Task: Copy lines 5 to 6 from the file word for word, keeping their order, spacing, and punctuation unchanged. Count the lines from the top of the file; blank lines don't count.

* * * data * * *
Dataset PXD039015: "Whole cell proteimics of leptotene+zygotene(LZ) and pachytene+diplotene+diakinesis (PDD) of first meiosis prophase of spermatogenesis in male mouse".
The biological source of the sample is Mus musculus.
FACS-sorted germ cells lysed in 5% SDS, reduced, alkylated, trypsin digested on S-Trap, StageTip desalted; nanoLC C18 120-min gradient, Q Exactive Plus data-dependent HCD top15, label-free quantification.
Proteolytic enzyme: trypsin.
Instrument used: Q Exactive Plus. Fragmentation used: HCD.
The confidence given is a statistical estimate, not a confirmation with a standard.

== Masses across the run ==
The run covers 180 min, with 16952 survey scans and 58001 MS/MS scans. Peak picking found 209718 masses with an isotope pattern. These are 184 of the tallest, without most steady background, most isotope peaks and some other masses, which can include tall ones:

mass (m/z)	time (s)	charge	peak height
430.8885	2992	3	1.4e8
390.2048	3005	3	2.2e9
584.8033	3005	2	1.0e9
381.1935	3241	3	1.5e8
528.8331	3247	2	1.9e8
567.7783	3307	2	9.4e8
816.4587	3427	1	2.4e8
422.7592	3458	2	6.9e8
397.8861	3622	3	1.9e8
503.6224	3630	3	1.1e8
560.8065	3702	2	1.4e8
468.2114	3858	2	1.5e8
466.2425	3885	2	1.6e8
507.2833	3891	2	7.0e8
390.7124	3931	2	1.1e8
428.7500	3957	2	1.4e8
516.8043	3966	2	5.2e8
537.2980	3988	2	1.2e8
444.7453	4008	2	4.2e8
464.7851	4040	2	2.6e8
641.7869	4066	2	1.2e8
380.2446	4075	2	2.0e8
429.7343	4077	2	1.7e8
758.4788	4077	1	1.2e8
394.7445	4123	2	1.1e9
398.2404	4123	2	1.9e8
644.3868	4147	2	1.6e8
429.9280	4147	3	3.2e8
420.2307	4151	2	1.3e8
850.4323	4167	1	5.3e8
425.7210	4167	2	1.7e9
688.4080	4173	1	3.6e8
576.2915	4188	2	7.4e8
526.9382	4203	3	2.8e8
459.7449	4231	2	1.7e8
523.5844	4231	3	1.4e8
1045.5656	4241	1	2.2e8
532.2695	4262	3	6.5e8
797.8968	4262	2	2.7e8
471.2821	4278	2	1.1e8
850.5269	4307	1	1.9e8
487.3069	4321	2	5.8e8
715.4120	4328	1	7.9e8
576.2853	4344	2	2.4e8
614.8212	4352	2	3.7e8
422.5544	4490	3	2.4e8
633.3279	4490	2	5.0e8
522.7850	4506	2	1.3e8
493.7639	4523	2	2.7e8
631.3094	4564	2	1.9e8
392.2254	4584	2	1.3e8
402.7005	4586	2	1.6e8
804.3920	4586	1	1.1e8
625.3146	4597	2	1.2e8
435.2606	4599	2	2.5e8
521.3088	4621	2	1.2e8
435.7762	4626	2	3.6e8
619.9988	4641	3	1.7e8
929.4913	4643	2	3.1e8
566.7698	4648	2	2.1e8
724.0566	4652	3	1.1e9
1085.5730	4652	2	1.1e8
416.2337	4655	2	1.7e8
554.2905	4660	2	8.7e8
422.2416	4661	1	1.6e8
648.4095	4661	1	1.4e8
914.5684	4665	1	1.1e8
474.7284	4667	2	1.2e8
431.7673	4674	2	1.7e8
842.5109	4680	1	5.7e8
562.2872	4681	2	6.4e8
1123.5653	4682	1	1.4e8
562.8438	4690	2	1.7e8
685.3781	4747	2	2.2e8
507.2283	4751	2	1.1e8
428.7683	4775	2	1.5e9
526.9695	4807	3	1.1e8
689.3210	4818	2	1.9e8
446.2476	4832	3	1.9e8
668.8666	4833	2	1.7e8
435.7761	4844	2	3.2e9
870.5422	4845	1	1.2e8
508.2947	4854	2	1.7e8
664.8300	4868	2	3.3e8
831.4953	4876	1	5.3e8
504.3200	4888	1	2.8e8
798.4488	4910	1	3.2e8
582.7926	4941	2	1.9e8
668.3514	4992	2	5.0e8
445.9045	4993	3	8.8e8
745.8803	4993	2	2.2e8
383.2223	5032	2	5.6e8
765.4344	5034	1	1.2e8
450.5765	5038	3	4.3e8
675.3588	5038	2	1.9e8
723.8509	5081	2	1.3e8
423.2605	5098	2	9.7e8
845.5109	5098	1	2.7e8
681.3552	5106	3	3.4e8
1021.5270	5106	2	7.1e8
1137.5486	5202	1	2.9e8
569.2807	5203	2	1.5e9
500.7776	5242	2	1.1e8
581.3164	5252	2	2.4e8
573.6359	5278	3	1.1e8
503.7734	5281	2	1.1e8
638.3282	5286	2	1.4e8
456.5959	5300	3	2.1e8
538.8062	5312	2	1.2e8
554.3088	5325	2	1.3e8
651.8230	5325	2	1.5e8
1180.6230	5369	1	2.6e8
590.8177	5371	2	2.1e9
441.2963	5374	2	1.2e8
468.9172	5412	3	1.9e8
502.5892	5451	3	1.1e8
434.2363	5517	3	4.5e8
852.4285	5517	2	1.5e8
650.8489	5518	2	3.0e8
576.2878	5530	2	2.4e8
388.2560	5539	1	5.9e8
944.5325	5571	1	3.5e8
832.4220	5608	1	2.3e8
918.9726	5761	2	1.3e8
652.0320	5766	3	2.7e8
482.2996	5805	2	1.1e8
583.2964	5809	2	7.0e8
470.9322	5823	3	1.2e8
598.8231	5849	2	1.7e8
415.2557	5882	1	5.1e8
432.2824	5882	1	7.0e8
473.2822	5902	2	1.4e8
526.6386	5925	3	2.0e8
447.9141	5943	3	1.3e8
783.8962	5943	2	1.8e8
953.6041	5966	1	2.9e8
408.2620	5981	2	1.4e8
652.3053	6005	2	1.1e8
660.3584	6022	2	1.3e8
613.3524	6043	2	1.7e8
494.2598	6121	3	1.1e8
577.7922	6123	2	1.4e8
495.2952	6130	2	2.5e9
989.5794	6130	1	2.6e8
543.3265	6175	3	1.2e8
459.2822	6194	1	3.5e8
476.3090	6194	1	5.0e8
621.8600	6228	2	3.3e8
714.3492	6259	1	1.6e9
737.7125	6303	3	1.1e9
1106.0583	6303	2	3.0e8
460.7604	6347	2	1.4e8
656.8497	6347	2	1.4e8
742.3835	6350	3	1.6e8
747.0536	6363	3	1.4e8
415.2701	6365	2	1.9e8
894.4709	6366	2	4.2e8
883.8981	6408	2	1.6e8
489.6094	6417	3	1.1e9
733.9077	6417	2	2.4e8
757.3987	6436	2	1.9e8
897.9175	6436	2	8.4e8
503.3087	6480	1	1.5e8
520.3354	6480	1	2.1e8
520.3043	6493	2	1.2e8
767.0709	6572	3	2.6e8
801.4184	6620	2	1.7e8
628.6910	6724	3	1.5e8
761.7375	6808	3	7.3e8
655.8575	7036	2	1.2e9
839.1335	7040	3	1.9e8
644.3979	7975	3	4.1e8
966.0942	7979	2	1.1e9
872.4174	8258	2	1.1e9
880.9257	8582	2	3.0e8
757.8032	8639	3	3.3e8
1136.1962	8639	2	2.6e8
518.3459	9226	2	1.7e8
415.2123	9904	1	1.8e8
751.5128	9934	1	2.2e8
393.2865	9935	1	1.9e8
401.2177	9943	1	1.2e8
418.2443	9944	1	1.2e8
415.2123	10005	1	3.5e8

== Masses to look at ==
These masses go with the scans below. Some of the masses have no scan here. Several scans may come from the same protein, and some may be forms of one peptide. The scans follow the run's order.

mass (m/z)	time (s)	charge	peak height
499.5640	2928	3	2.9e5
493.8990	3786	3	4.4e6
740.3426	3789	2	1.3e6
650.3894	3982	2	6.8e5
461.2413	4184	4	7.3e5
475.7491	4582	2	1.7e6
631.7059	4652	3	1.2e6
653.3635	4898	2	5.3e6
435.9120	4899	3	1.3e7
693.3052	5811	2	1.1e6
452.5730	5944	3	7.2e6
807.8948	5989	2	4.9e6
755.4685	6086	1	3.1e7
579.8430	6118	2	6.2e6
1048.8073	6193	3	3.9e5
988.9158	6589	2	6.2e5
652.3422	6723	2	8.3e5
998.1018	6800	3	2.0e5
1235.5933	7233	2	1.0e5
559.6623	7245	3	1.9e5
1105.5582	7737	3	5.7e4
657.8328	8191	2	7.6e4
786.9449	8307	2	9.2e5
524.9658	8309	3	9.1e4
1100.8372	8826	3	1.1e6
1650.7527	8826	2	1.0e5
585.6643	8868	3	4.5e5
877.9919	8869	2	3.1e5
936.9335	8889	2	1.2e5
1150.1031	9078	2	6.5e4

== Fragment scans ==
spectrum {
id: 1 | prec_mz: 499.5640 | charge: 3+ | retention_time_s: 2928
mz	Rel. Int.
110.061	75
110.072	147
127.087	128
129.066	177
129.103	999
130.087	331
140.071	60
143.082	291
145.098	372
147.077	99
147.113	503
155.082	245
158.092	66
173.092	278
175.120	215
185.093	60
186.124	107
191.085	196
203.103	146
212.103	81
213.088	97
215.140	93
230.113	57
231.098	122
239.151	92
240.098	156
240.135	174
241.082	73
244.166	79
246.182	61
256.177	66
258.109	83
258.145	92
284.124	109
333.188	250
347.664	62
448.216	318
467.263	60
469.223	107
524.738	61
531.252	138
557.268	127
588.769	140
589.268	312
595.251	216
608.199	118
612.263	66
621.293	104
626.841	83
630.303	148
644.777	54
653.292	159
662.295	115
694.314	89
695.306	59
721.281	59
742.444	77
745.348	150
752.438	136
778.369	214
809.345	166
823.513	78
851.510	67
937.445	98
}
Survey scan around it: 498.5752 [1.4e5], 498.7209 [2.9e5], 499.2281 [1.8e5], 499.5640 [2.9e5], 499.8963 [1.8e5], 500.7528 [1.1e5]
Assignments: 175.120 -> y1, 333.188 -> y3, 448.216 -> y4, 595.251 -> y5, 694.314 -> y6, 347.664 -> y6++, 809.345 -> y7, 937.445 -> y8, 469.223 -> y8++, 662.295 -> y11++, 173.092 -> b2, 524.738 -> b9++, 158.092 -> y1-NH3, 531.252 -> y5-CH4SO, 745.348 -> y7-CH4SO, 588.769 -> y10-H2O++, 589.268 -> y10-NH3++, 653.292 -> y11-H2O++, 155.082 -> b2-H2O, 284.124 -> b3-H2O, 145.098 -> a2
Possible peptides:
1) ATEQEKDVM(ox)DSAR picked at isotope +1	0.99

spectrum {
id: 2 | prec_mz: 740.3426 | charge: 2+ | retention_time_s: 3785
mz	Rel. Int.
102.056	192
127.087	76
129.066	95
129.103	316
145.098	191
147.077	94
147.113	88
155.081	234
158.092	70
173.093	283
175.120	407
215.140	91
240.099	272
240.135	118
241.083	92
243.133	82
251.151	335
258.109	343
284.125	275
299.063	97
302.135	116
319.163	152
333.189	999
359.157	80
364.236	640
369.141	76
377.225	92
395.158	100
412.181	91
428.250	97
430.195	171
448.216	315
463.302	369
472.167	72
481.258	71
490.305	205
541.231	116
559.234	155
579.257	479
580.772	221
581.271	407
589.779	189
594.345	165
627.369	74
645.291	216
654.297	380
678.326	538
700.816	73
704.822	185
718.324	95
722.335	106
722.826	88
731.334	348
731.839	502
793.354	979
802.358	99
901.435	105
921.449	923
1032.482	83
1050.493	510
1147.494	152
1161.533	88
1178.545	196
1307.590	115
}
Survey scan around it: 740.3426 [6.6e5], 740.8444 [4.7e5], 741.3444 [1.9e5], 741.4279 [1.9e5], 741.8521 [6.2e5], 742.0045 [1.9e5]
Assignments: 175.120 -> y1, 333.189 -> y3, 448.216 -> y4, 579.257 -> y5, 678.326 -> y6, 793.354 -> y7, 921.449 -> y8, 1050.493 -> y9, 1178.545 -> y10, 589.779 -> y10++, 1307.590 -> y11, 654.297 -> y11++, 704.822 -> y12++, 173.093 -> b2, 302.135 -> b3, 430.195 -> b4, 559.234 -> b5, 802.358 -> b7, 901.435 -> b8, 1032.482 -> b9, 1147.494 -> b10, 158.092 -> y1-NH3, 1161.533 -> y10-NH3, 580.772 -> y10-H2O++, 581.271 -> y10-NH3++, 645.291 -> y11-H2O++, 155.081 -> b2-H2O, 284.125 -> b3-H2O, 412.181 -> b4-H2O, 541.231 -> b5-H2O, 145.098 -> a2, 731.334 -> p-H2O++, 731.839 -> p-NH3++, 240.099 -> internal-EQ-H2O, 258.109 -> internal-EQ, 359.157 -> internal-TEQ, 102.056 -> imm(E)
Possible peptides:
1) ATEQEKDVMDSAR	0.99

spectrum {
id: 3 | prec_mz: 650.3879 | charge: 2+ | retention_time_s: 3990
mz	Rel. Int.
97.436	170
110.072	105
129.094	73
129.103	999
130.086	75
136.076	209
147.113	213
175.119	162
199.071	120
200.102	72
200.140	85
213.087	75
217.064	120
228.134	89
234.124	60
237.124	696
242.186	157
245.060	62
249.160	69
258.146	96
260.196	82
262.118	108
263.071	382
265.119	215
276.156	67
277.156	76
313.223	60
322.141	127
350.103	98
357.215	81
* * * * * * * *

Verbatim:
Instrument used: Q Exactive Plus. Fragmentation used: HCD.
The confidence given is a statistical estimate, not a confirmation with a standard.